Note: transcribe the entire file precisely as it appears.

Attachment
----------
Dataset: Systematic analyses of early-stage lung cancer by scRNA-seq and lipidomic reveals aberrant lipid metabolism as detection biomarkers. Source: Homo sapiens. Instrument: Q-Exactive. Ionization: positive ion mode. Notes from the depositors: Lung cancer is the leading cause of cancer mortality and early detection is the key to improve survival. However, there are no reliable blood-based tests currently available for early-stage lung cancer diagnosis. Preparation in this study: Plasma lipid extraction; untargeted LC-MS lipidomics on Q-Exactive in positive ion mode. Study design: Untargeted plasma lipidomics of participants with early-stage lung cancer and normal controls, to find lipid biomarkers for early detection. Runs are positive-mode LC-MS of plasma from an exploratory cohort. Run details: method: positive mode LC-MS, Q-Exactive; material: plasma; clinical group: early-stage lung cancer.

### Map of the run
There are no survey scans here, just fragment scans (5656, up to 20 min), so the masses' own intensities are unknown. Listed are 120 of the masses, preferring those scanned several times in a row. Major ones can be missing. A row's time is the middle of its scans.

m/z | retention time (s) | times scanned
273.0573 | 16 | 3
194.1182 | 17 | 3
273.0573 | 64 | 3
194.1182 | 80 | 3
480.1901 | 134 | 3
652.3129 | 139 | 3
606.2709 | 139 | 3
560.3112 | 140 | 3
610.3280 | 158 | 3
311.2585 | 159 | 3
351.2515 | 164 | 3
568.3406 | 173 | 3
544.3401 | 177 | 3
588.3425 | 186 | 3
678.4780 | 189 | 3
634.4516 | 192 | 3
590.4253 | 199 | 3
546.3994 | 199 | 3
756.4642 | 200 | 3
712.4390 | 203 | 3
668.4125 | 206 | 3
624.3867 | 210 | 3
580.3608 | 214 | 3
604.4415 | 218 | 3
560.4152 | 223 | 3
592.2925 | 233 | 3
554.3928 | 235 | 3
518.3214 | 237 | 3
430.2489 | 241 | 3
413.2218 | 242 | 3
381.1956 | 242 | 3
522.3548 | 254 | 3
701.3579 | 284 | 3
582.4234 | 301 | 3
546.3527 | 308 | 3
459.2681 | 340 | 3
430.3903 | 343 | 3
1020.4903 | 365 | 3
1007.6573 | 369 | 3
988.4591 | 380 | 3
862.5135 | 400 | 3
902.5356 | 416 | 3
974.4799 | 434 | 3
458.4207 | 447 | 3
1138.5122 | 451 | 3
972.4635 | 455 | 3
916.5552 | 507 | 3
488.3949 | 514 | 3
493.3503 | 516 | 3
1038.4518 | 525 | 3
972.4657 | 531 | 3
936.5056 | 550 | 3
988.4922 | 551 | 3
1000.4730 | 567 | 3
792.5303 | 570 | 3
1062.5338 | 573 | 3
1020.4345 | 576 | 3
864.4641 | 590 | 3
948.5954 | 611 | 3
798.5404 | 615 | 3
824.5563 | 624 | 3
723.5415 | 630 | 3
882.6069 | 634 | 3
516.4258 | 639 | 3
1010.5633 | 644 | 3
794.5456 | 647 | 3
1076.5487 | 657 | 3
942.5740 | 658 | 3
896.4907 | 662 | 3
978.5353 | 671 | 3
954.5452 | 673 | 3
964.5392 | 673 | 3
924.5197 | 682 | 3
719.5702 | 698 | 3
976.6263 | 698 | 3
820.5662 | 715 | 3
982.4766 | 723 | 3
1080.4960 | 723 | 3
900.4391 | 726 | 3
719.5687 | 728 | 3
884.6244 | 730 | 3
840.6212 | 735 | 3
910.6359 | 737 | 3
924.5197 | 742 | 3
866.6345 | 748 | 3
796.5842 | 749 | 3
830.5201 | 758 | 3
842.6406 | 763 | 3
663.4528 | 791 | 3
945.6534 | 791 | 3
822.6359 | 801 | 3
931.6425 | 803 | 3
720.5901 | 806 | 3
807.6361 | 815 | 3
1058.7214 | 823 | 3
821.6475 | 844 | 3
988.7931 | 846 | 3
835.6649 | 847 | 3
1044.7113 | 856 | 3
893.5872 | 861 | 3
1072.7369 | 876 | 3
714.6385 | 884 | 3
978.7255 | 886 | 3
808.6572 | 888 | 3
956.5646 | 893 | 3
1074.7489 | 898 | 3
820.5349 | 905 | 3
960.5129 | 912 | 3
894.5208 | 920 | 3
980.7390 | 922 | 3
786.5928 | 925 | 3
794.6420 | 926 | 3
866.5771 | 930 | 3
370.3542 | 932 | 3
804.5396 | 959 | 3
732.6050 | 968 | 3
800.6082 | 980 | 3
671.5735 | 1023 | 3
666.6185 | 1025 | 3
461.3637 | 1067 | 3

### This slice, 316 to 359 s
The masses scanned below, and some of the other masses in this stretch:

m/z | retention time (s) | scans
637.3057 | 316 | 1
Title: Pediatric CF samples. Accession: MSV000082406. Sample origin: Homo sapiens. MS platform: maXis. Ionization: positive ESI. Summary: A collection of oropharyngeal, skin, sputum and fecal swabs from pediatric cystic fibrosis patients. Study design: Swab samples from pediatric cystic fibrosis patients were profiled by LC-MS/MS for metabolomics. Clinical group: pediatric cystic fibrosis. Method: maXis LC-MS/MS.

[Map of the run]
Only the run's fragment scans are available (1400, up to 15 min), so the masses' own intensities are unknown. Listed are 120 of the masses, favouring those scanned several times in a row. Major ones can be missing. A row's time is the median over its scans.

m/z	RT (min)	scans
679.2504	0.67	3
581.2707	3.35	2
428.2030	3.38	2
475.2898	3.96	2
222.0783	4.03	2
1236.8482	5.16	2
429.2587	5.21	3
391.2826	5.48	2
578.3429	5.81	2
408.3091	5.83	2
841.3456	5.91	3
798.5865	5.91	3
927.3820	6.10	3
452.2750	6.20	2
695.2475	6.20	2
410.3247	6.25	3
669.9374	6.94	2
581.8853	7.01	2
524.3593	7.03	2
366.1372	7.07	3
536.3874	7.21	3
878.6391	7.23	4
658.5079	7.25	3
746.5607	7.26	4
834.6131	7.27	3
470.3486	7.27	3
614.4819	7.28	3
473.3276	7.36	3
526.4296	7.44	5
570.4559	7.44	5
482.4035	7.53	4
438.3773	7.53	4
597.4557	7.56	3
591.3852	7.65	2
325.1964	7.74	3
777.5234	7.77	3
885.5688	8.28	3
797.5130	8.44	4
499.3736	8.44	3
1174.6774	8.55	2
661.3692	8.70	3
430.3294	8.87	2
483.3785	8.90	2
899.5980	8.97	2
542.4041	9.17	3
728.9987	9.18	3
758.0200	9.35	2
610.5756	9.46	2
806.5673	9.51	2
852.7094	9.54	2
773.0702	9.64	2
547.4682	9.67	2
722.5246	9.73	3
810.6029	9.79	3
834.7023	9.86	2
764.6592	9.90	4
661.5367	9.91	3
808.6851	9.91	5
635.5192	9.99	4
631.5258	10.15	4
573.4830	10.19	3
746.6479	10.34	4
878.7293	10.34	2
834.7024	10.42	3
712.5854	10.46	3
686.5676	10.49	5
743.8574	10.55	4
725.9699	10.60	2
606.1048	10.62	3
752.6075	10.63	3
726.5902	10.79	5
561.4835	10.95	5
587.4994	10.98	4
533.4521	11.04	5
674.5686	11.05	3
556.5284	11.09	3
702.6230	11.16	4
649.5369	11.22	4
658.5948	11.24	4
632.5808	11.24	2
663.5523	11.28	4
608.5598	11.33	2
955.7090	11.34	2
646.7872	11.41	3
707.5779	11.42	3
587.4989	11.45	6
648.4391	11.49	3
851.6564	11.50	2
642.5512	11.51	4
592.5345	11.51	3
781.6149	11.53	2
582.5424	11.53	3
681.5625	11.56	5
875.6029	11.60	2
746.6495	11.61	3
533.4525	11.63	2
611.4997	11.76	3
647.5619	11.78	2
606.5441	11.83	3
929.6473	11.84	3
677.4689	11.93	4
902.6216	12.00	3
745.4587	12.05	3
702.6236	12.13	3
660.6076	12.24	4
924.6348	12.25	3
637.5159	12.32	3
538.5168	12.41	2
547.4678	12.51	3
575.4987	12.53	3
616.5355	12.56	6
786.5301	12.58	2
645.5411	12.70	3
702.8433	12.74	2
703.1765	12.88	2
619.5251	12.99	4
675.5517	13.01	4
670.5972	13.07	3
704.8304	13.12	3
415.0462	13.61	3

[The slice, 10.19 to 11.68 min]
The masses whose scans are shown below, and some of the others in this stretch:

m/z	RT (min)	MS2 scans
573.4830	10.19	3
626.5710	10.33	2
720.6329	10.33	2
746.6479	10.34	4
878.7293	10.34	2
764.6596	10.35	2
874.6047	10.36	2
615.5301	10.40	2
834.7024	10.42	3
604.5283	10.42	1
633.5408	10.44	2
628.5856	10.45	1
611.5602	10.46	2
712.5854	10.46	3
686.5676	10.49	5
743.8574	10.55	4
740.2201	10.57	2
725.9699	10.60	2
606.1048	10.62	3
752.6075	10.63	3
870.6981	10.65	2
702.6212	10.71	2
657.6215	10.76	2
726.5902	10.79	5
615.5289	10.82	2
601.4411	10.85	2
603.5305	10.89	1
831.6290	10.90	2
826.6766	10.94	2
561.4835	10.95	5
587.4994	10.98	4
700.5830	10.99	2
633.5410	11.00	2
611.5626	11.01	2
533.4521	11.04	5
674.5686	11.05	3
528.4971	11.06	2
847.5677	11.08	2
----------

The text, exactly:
Dataset: Systematic analyses of early-stage lung cancer by scRNA-seq and lipidomic reveals aberrant lipid metabolism as detection biomarkers. Source: Homo sapiens. Instrument: Q-Exactive. Ionization: positive ion mode. Notes from the depositors: Lung cancer is the leading cause of cancer mortality and early detection is the key to improve survival. However, there are no reliable blood-based tests currently available for early-stage lung cancer diagnosis. Preparation in this study: Plasma lipid extraction; untargeted LC-MS lipidomics on Q-Exactive in positive ion mode. Study design: Untargeted plasma lipidomics of participants with early-stage lung cancer and normal controls, to find lipid biomarkers for early detection. Runs are positive-mode LC-MS of plasma from an exploratory cohort. Run details: method: positive mode LC-MS, Q-Exactive; material: plasma; clinical group: early-stage lung cancer.

### Map of the run
There are no survey scans here, just fragment scans (5656, up to 20 min), so the masses' own intensities are unknown. Listed are 120 of the masses, preferring those scanned several times in a row. Major ones can be missing. A row's time is the middle of its scans.

m/z | retention time (s) | times scanned
273.0573 | 16 | 3
194.1182 | 17 | 3
273.0573 | 64 | 3
194.1182 | 80 | 3
480.1901 | 134 | 3
652.3129 | 139 | 3
606.2709 | 139 | 3
560.3112 | 140 | 3
610.3280 | 158 | 3
311.2585 | 159 | 3
351.2515 | 164 | 3
568.3406 | 173 | 3
544.3401 | 177 | 3
588.3425 | 186 | 3
678.4780 | 189 | 3
634.4516 | 192 | 3
590.4253 | 199 | 3
546.3994 | 199 | 3
756.4642 | 200 | 3
712.4390 | 203 | 3
668.4125 | 206 | 3
624.3867 | 210 | 3
580.3608 | 214 | 3
604.4415 | 218 | 3
560.4152 | 223 | 3
592.2925 | 233 | 3
554.3928 | 235 | 3
518.3214 | 237 | 3
430.2489 | 241 | 3
413.2218 | 242 | 3
381.1956 | 242 | 3
522.3548 | 254 | 3
701.3579 | 284 | 3
582.4234 | 301 | 3
546.3527 | 308 | 3
459.2681 | 340 | 3
430.3903 | 343 | 3
1020.4903 | 365 | 3
1007.6573 | 369 | 3
988.4591 | 380 | 3
862.5135 | 400 | 3
902.5356 | 416 | 3
974.4799 | 434 | 3
458.4207 | 447 | 3
1138.5122 | 451 | 3
972.4635 | 455 | 3
916.5552 | 507 | 3
488.3949 | 514 | 3
493.3503 | 516 | 3
1038.4518 | 525 | 3
972.4657 | 531 | 3
936.5056 | 550 | 3
988.4922 | 551 | 3
1000.4730 | 567 | 3
792.5303 | 570 | 3
1062.5338 | 573 | 3
1020.4345 | 576 | 3
864.4641 | 590 | 3
948.5954 | 611 | 3
798.5404 | 615 | 3
824.5563 | 624 | 3
723.5415 | 630 | 3
882.6069 | 634 | 3
516.4258 | 639 | 3
1010.5633 | 644 | 3
794.5456 | 647 | 3
1076.5487 | 657 | 3
942.5740 | 658 | 3
896.4907 | 662 | 3
978.5353 | 671 | 3
954.5452 | 673 | 3
964.5392 | 673 | 3
924.5197 | 682 | 3
719.5702 | 698 | 3
976.6263 | 698 | 3
820.5662 | 715 | 3
982.4766 | 723 | 3
1080.4960 | 723 | 3
900.4391 | 726 | 3
719.5687 | 728 | 3
884.6244 | 730 | 3
840.6212 | 735 | 3
910.6359 | 737 | 3
924.5197 | 742 | 3
866.6345 | 748 | 3
796.5842 | 749 | 3
830.5201 | 758 | 3
842.6406 | 763 | 3
663.4528 | 791 | 3
945.6534 | 791 | 3
822.6359 | 801 | 3
931.6425 | 803 | 3
720.5901 | 806 | 3
807.6361 | 815 | 3
1058.7214 | 823 | 3
821.6475 | 844 | 3
988.7931 | 846 | 3
835.6649 | 847 | 3
1044.7113 | 856 | 3
893.5872 | 861 | 3
1072.7369 | 876 | 3
714.6385 | 884 | 3
978.7255 | 886 | 3
808.6572 | 888 | 3
956.5646 | 893 | 3
1074.7489 | 898 | 3
820.5349 | 905 | 3
960.5129 | 912 | 3
894.5208 | 920 | 3
980.7390 | 922 | 3
786.5928 | 925 | 3
794.6420 | 926 | 3
866.5771 | 930 | 3
370.3542 | 932 | 3
804.5396 | 959 | 3
732.6050 | 968 | 3
800.6082 | 980 | 3
671.5735 | 1023 | 3
666.6185 | 1025 | 3
461.3637 | 1067 | 3

### This slice, 316 to 359 s
The masses scanned below, and some of the other masses in this stretch:

m/z | retention time (s) | scans
637.3057 | 316 | 1
Title: Pediatric CF samples. Accession: MSV000082406. Sample origin: Homo sapiens. MS platform: maXis. Ionization: positive ESI. Summary: A collection of oropharyngeal, skin, sputum and fecal swabs from pediatric cystic fibrosis patients. Study design: Swab samples from pediatric cystic fibrosis patients were profiled by LC-MS/MS for metabolomics. Clinical group: pediatric cystic fibrosis. Method: maXis LC-MS/MS.

[Map of the run]
Only the run's fragment scans are available (1400, up to 15 min), so the masses' own intensities are unknown. Listed are 120 of the masses, favouring those scanned several times in a row. Major ones can be missing. A row's time is the median over its scans.

m/z	RT (min)	scans
679.2504	0.67	3
581.2707	3.35	2
428.2030	3.38	2
475.2898	3.96	2
222.0783	4.03	2
1236.8482	5.16	2
429.2587	5.21	3
391.2826	5.48	2
578.3429	5.81	2
408.3091	5.83	2
841.3456	5.91	3
798.5865	5.91	3
927.3820	6.10	3
452.2750	6.20	2
695.2475	6.20	2
410.3247	6.25	3
669.9374	6.94	2
581.8853	7.01	2
524.3593	7.03	2
366.1372	7.07	3
536.3874	7.21	3
878.6391	7.23	4
658.5079	7.25	3
746.5607	7.26	4
834.6131	7.27	3
470.3486	7.27	3
614.4819	7.28	3
473.3276	7.36	3
526.4296	7.44	5
570.4559	7.44	5
482.4035	7.53	4
438.3773	7.53	4
597.4557	7.56	3
591.3852	7.65	2
325.1964	7.74	3
777.5234	7.77	3
885.5688	8.28	3
797.5130	8.44	4
499.3736	8.44	3
1174.6774	8.55	2
661.3692	8.70	3
430.3294	8.87	2
483.3785	8.90	2
899.5980	8.97	2
542.4041	9.17	3
728.9987	9.18	3
758.0200	9.35	2
610.5756	9.46	2
806.5673	9.51	2
852.7094	9.54	2
773.0702	9.64	2
547.4682	9.67	2
722.5246	9.73	3
810.6029	9.79	3
834.7023	9.86	2
764.6592	9.90	4
661.5367	9.91	3
808.6851	9.91	5
635.5192	9.99	4
631.5258	10.15	4
573.4830	10.19	3
746.6479	10.34	4
878.7293	10.34	2
834.7024	10.42	3
712.5854	10.46	3
686.5676	10.49	5
743.8574	10.55	4
725.9699	10.60	2
606.1048	10.62	3
752.6075	10.63	3
726.5902	10.79	5
561.4835	10.95	5
587.4994	10.98	4
533.4521	11.04	5
674.5686	11.05	3
556.5284	11.09	3
702.6230	11.16	4
649.5369	11.22	4
658.5948	11.24	4
632.5808	11.24	2
663.5523	11.28	4
608.5598	11.33	2
955.7090	11.34	2
646.7872	11.41	3
707.5779	11.42	3
587.4989	11.45	6
648.4391	11.49	3
851.6564	11.50	2
642.5512	11.51	4
592.5345	11.51	3
781.6149	11.53	2
582.5424	11.53	3
681.5625	11.56	5
875.6029	11.60	2
746.6495	11.61	3
533.4525	11.63	2
611.4997	11.76	3
647.5619	11.78	2
606.5441	11.83	3
929.6473	11.84	3
677.4689	11.93	4
902.6216	12.00	3
745.4587	12.05	3
702.6236	12.13	3
660.6076	12.24	4
924.6348	12.25	3
637.5159	12.32	3
538.5168	12.41	2
547.4678	12.51	3
575.4987	12.53	3
616.5355	12.56	6
786.5301	12.58	2
645.5411	12.70	3
702.8433	12.74	2
703.1765	12.88	2
619.5251	12.99	4
675.5517	13.01	4
670.5972	13.07	3
704.8304	13.12	3
415.0462	13.61	3

[The slice, 10.19 to 11.68 min]
The masses whose scans are shown below, and some of the others in this stretch:

m/z	RT (min)	MS2 scans
573.4830	10.19	3
626.5710	10.33	2
720.6329	10.33	2
746.6479	10.34	4
878.7293	10.34	2
764.6596	10.35	2
874.6047	10.36	2
615.5301	10.40	2
834.7024	10.42	3
604.5283	10.42	1
633.5408	10.44	2
628.5856	10.45	1
611.5602	10.46	2
712.5854	10.46	3
686.5676	10.49	5
743.8574	10.55	4
740.2201	10.57	2
725.9699	10.60	2
606.1048	10.62	3
752.6075	10.63	3
870.6981	10.65	2
702.6212	10.71	2
657.6215	10.76	2
726.5902	10.79	5
615.5289	10.82	2
601.4411	10.85	2
603.5305	10.89	1
831.6290	10.90	2
826.6766	10.94	2
561.4835	10.95	5
587.4994	10.98	4
700.5830	10.99	2
633.5410	11.00	2
611.5626	11.01	2
533.4521	11.04	5
674.5686	11.05	3
528.4971	11.06	2
847.5677	11.08	2